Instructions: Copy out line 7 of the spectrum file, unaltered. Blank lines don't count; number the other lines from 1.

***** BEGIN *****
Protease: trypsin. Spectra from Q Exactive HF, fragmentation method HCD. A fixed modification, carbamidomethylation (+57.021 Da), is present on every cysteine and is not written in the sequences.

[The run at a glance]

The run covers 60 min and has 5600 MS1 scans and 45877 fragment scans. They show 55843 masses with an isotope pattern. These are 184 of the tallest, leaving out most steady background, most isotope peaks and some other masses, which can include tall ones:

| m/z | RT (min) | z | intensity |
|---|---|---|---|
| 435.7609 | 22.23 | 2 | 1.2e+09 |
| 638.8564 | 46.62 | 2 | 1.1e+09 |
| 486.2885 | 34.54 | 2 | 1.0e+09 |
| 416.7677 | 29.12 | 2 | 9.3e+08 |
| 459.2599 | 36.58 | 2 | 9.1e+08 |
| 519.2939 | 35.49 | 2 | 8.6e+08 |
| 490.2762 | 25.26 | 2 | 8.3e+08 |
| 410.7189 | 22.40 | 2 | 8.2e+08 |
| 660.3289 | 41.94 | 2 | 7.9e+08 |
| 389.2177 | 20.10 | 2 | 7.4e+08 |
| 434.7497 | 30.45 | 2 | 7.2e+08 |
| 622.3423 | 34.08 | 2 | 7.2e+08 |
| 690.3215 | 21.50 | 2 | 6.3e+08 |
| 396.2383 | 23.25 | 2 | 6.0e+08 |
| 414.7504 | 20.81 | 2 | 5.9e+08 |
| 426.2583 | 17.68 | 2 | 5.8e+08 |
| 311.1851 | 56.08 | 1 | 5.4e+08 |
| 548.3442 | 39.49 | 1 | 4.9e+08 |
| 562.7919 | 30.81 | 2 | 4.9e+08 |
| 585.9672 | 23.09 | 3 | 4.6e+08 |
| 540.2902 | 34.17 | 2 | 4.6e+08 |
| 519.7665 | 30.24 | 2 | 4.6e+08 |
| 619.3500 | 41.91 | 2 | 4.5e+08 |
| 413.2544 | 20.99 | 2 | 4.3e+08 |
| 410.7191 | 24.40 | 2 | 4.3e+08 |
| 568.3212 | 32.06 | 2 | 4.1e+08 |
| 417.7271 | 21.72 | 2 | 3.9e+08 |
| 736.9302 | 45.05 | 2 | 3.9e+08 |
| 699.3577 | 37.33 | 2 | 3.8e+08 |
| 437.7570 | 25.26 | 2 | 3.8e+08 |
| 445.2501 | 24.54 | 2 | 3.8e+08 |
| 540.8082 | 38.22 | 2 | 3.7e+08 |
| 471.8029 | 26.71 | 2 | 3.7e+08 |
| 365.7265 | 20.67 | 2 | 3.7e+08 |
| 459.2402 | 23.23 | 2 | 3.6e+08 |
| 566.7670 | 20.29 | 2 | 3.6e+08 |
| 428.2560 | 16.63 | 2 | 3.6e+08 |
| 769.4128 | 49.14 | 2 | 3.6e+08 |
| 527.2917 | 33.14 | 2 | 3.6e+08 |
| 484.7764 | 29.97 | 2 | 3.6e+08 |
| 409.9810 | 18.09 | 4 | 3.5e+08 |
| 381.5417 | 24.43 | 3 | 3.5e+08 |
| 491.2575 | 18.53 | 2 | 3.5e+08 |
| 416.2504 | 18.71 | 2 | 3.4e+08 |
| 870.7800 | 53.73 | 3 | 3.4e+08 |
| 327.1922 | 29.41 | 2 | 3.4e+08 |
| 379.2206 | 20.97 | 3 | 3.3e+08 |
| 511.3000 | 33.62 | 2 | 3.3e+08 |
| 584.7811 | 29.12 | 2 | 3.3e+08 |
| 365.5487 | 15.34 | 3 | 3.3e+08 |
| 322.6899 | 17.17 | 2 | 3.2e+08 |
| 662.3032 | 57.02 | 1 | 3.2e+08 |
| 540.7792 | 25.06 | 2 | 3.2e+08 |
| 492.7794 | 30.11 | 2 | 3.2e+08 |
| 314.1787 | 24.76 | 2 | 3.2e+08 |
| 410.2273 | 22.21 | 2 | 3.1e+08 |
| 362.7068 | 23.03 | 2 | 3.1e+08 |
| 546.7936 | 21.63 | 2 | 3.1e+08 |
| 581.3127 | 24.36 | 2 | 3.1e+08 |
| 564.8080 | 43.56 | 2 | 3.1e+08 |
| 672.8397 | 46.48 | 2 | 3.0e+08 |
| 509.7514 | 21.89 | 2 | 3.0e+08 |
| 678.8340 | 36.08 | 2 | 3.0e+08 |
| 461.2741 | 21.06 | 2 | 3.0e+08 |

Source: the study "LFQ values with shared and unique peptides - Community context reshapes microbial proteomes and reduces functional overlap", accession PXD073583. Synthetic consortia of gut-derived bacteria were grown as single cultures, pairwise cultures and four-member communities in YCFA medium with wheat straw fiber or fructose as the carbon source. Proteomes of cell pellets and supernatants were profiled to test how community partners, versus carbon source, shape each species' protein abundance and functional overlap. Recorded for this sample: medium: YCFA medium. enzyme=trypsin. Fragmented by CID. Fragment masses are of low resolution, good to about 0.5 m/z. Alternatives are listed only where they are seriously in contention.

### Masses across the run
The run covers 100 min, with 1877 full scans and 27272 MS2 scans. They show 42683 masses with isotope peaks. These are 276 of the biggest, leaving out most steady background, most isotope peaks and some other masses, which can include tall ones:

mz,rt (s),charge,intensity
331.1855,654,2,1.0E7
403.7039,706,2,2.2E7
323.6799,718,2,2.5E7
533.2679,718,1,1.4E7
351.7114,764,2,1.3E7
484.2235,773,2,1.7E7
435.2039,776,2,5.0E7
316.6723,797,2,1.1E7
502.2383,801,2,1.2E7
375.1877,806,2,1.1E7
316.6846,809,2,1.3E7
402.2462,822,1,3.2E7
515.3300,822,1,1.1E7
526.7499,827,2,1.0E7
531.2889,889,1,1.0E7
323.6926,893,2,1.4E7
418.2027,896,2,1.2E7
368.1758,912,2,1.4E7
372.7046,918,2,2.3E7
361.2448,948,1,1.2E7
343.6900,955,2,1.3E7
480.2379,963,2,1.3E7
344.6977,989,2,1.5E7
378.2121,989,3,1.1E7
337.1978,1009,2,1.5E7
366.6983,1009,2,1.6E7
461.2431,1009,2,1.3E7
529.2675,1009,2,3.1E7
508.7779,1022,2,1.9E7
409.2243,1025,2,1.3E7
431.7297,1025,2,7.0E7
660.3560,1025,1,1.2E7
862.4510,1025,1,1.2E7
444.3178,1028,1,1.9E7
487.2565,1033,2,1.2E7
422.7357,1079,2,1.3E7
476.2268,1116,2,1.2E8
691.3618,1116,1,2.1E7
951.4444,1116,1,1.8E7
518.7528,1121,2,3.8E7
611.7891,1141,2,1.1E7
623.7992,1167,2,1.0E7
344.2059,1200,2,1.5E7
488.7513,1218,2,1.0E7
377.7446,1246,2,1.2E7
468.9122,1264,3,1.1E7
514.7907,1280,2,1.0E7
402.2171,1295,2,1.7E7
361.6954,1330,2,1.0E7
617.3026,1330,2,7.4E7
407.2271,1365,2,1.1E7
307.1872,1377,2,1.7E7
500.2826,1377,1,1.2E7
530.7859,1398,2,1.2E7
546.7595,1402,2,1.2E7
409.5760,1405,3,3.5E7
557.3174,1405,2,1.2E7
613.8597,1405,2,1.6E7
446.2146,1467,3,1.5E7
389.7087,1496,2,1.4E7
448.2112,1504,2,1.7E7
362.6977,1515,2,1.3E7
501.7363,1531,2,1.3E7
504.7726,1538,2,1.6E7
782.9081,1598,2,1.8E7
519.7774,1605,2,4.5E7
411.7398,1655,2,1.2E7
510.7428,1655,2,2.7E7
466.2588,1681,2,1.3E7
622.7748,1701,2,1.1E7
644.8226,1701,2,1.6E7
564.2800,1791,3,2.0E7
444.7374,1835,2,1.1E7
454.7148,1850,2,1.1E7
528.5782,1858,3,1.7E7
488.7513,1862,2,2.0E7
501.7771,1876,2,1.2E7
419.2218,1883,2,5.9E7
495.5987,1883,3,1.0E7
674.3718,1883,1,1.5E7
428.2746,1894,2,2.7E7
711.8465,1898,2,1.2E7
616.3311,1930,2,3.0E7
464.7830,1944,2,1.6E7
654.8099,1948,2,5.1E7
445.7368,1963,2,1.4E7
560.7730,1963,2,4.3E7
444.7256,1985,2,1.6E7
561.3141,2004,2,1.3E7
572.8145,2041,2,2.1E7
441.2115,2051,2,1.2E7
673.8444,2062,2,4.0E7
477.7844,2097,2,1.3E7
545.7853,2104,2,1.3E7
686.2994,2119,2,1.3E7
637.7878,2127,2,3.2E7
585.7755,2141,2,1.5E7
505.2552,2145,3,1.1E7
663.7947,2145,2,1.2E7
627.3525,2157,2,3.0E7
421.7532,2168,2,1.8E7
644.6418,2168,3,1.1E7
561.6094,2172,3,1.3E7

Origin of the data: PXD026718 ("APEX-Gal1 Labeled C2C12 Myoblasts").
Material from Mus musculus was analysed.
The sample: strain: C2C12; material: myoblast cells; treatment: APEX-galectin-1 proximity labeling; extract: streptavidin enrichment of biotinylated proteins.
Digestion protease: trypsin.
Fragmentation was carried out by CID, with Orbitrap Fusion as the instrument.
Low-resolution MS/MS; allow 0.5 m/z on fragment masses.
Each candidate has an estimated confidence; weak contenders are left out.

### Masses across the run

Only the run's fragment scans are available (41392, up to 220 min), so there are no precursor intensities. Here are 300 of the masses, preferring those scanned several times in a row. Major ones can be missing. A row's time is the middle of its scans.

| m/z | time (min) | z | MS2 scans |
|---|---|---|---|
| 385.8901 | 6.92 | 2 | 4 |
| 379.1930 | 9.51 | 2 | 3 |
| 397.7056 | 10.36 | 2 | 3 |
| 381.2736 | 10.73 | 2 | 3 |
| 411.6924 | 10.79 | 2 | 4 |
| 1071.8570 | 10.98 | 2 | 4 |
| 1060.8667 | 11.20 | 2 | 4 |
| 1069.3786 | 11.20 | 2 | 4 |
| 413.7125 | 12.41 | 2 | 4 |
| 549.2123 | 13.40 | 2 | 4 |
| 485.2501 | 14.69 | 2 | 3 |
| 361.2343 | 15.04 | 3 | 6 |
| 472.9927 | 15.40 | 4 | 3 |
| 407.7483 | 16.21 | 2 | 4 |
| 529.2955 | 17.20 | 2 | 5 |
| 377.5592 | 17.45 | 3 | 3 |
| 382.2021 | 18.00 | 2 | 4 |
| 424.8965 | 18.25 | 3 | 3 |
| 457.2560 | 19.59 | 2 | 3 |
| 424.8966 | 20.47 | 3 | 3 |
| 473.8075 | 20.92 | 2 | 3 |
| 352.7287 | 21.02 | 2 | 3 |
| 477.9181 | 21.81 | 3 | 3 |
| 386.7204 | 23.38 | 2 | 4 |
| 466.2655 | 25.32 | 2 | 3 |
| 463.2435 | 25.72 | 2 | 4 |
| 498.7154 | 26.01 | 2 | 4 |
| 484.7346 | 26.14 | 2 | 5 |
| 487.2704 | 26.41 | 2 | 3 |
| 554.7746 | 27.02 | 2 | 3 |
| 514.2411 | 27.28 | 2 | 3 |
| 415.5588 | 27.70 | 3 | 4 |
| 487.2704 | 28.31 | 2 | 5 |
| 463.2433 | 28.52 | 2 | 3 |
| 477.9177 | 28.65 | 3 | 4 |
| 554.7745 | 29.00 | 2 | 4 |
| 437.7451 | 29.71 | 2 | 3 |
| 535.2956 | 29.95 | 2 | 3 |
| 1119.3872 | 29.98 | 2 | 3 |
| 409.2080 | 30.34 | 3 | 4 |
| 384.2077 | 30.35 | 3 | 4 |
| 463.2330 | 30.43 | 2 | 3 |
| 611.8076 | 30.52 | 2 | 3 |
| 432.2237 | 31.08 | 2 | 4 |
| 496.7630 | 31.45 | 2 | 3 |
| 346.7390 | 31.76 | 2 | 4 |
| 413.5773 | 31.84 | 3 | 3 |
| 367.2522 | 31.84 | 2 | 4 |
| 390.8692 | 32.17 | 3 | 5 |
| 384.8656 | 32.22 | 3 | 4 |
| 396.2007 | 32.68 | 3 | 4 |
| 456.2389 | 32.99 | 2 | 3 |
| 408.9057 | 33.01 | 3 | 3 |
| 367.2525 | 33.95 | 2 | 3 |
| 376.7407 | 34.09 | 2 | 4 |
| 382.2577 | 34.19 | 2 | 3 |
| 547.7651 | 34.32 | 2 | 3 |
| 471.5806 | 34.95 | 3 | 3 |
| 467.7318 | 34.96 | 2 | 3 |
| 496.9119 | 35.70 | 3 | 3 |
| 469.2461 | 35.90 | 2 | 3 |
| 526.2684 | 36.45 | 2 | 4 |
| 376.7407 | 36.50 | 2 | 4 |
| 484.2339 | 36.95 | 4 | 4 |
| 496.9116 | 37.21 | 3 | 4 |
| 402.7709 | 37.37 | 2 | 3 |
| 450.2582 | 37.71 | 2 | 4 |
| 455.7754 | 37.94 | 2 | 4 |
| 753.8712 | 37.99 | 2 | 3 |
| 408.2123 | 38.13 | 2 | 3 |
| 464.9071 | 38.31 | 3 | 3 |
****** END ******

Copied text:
| 638.8564 | 46.62 | 2 | 1.1e+09 |